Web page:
I may finally be done with iTunes. I can’t swear to it, but I’m on a test run to do without. I’ve uninstalled it from my system, and we’ll see how it goes. For those of you who've ruminated about doing this, as well, the tale might offer some insights.
To be clear, I've never had a particular issue with iTunes. I know it has its detractors for not being flexible, but I've been fine with how it's designed. I'm not crazy about it's latest re-design, but it's okay. My biggest problem has been that whenever they do upgrades, their testing for Windows compatibility -- indeed their Windows compatibility. I know it's an Apple program. But 90% of computer operating systems are Windows, so it does make sense to play nice with it.
In their last re-design, they screwed up the ability to download podcasts. It finally got resolved, but there was a lot of screaming online from disgruntled users. When I recently got my Windows Phone, transferring songs from iTunes was wildly screwed up -- and when I switched over to a program called Media Monkey to fix things (mainly, "tagging" songs which is how they're identified), it and iTunes seemed to be mortal enemies, and bizarre things started happening.
But the final straw came came about on Thursday when I couldn’t update iTunes with the latest version, and whatever I tried I kept getting error messages. Some messages said “msvcr80 dll is missing” and some explained that “ASPDaemon.exe can’t load” which appeared every time I rebooted my system. I did a search and found that, in fact, I did have msvcr80.dll on my system (despite what the iTunes error messages said), and ASPDaemon is apparently an unnecessary Apple software unless one uses iCloud (which works poorly with Windows).
After wasting a couple hours with all this, I tracked down that a lot of people were having the same problem with this new iTunes update. They were getting the same "msvcr80.dll missing" and "ASPDaemon" error messages. One site finally offered details on how to get it to install, by giving explicit directions on what to uninstall first and in what exact order, which will allow you to then install the new iTunes update.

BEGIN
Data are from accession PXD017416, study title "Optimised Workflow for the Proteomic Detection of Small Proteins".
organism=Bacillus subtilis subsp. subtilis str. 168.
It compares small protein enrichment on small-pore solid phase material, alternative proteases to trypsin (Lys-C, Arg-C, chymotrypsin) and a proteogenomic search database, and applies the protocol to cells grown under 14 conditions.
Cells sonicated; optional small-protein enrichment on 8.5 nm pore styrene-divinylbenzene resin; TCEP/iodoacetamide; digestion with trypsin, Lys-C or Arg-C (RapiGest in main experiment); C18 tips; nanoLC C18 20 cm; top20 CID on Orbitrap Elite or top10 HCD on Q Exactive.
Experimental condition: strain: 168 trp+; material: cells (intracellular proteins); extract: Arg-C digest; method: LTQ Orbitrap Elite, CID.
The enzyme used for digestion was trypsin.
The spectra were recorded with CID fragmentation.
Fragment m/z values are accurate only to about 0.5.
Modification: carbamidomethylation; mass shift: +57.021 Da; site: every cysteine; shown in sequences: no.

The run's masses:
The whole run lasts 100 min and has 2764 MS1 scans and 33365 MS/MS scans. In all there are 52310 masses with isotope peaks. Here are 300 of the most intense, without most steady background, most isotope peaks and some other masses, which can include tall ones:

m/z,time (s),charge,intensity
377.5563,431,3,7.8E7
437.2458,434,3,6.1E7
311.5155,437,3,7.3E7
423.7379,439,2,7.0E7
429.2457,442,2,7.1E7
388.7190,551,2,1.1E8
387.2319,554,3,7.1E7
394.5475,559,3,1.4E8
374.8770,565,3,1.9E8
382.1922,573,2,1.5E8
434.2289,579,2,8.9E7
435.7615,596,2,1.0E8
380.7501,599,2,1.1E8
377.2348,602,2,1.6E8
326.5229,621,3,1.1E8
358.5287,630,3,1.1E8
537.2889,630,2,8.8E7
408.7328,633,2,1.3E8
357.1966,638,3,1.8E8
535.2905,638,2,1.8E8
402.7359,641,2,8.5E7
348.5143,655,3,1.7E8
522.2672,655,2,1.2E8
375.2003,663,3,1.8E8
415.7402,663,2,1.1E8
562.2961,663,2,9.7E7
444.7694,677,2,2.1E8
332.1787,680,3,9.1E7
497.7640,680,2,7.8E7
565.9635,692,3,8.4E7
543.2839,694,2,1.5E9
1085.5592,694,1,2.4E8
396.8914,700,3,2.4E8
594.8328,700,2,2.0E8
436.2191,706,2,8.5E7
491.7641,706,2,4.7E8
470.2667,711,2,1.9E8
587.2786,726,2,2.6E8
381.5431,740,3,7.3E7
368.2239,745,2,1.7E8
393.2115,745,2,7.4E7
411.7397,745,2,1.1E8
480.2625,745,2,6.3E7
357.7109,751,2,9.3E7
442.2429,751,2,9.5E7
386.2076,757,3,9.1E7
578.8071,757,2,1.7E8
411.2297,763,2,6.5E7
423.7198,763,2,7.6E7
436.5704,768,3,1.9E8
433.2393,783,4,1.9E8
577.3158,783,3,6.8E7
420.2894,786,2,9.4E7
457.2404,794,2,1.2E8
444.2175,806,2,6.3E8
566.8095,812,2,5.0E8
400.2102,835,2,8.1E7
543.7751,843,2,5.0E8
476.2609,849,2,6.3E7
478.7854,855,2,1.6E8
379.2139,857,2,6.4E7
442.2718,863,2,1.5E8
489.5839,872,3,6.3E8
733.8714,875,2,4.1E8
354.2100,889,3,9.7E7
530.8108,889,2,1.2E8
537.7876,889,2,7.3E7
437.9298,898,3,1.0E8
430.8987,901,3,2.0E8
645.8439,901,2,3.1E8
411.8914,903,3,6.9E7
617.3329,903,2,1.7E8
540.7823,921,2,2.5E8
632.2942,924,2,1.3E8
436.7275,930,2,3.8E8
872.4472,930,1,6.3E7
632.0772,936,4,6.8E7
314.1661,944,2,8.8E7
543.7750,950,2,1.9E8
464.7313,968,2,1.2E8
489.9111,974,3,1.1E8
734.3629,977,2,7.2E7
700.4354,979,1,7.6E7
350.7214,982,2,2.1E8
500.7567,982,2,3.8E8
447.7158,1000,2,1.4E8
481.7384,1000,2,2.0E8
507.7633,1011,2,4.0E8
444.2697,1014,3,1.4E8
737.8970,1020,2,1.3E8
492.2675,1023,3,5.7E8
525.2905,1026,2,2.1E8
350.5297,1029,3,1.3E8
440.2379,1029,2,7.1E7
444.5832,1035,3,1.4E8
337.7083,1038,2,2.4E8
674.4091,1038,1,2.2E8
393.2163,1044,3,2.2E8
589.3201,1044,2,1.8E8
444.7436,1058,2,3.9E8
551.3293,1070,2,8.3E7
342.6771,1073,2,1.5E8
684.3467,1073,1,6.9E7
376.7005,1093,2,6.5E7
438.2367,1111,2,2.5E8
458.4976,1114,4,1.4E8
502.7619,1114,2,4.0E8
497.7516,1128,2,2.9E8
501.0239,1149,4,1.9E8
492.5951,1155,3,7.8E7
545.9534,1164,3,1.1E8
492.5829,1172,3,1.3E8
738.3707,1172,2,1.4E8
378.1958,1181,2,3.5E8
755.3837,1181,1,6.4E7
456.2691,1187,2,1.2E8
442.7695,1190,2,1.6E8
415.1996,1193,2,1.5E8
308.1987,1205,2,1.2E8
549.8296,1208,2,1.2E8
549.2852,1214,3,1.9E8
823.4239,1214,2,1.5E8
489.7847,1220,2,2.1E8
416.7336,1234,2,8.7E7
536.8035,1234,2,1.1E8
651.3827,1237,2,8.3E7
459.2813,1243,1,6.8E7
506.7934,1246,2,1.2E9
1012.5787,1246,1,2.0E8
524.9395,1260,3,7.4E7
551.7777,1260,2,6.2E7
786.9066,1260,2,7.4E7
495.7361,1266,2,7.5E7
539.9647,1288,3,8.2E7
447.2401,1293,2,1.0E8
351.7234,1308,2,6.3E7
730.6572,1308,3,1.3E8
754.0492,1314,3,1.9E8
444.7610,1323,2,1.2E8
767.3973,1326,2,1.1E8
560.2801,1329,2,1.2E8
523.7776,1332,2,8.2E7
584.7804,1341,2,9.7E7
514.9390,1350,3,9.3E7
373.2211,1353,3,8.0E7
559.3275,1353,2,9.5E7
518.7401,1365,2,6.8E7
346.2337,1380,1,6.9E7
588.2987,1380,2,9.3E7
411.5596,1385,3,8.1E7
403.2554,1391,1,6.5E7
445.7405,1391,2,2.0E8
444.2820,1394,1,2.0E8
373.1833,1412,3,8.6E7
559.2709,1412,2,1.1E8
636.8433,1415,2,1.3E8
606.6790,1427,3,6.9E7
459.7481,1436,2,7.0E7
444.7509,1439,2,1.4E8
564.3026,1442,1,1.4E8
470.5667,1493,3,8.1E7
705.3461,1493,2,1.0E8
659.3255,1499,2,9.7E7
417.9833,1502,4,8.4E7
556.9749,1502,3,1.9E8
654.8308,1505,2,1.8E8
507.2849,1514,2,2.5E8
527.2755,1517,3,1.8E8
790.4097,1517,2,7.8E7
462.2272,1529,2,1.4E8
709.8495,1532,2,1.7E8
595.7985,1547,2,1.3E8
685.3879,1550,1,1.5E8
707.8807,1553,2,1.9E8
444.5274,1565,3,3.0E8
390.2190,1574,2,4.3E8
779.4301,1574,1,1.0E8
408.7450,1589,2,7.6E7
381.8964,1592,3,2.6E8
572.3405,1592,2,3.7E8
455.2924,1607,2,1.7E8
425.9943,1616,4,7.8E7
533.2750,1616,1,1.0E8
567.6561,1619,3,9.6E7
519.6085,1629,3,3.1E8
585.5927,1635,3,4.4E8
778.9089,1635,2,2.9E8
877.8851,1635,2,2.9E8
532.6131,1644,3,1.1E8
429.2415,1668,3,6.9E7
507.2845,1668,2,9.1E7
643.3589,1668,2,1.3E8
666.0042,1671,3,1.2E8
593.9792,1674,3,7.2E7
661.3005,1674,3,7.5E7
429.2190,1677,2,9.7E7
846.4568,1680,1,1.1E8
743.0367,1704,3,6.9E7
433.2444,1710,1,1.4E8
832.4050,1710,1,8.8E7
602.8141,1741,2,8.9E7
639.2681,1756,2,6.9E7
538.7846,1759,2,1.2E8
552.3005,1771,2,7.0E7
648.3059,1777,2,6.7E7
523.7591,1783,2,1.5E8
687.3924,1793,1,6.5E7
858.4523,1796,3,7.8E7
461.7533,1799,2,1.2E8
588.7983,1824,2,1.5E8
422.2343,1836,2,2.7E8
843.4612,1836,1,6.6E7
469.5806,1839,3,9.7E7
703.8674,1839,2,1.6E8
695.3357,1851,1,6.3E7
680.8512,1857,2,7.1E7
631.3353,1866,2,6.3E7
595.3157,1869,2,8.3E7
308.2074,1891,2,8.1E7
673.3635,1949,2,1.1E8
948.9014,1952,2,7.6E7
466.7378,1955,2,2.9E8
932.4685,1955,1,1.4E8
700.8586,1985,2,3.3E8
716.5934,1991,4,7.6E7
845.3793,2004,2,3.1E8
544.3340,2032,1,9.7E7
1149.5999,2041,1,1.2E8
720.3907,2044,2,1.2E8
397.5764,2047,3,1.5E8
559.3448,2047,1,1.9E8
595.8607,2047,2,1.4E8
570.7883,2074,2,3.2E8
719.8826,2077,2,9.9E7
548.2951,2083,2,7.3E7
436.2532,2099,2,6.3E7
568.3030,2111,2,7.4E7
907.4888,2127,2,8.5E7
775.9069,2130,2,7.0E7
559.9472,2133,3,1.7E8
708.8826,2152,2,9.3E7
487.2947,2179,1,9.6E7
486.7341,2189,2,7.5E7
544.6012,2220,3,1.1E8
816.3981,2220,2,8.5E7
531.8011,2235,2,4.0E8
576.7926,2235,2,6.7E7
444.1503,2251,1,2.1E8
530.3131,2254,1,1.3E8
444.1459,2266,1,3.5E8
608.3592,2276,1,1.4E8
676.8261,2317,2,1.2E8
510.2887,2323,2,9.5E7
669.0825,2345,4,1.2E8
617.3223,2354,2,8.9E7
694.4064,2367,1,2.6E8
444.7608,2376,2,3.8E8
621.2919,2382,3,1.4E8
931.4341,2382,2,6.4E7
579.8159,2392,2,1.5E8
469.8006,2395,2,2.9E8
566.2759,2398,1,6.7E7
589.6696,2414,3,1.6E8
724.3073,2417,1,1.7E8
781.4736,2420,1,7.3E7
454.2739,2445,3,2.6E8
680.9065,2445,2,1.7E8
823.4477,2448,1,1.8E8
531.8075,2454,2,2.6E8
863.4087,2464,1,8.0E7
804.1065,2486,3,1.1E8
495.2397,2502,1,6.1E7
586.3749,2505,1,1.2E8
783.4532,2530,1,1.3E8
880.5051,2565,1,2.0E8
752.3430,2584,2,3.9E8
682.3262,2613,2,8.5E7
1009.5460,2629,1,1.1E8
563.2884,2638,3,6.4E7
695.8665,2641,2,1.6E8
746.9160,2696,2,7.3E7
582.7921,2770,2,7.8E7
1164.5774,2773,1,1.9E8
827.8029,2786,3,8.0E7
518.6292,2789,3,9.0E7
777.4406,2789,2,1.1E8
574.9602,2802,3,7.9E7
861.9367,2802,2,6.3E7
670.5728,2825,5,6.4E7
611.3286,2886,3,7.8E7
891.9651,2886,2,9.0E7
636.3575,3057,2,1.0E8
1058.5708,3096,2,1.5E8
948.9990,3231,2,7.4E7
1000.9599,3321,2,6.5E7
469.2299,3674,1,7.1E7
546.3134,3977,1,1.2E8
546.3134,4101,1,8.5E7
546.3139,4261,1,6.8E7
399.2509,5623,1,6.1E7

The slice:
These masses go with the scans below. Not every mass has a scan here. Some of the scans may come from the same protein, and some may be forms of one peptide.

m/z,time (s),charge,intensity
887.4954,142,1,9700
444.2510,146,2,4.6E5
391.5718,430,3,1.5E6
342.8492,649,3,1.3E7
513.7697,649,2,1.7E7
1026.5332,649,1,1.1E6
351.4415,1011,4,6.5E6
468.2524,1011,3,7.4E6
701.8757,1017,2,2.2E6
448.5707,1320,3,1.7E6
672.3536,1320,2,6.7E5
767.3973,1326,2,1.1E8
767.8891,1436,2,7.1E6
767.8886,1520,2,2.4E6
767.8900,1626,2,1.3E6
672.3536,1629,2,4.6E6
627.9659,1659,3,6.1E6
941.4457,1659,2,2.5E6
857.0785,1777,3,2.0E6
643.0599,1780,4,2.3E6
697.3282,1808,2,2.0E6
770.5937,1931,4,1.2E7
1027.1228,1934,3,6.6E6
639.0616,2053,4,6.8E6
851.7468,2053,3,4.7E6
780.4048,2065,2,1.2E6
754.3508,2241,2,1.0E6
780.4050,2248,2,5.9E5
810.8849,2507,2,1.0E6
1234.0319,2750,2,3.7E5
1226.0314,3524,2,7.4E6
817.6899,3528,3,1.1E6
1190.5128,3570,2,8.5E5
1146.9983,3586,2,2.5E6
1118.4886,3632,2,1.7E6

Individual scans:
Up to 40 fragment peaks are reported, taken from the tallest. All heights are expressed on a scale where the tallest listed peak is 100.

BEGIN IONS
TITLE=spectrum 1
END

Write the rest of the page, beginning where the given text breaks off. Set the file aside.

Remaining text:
(For any of you who might be having the same problem installing the new version of iTunes, click here for a link to those instructions. I can't swear that this will work for everyone, but the people who replied suggests it does work.)
I followed those uninstall directions -- but right before installing iTunes again, I paused. “Hey, wait, do I need it?” I have a Windows Phone now, my iPod is now longer my device of choice. I can listen to my albums through Windows Media Player or Realplayer. And I get my podcasts (albeit poorly…) on my Windows Phone. However, I still do want to be able to get podcasts on my desktop (long story, but a main reason is that I want to be able to download them to embed some of them here on my website, like the News from Lake Wobegon and the Piano Puzzler) -- but do I need iTunes for that, I wondered??
I did some searching, found some podcast player alternatives, and am currently trying Feedly. It seems to work quite well -- you sign in with your Google account, so you can access your Favorite Podcasts from any computer. And you can download easily. Podbay.fm also appears to work nicely.
Apparently the aforementioned Media Monkey handles podcasts, too, though I haven’t tried it. I’m a bit gunshy after all its conflicts with iTunes…but if I’ve uninstalled iTunes, all those conflicts should be gone -- hey, maybe I’ll check it out. But Feedly seems to be okay for the moment. And there's something nice about it being accessible as an online website that updates automatically and is accessible right from within your browser, rather than a standalone program.
The larger point is that, for now, I’ve uninstalled iTunes, and we’ll see how it goes. There are some slight downsides to letting it go. (I may want to be able to keep my iPod Touch current. But right now I’ll try without. And ultimately, I do still have iTunes on my laptop computer, as a backup.) But for now, we are iTunes free.
Robert J. Elisberg is a political commentator, screenwriter, novelist, tech writer and also some other things that I just tend to keep forgetting.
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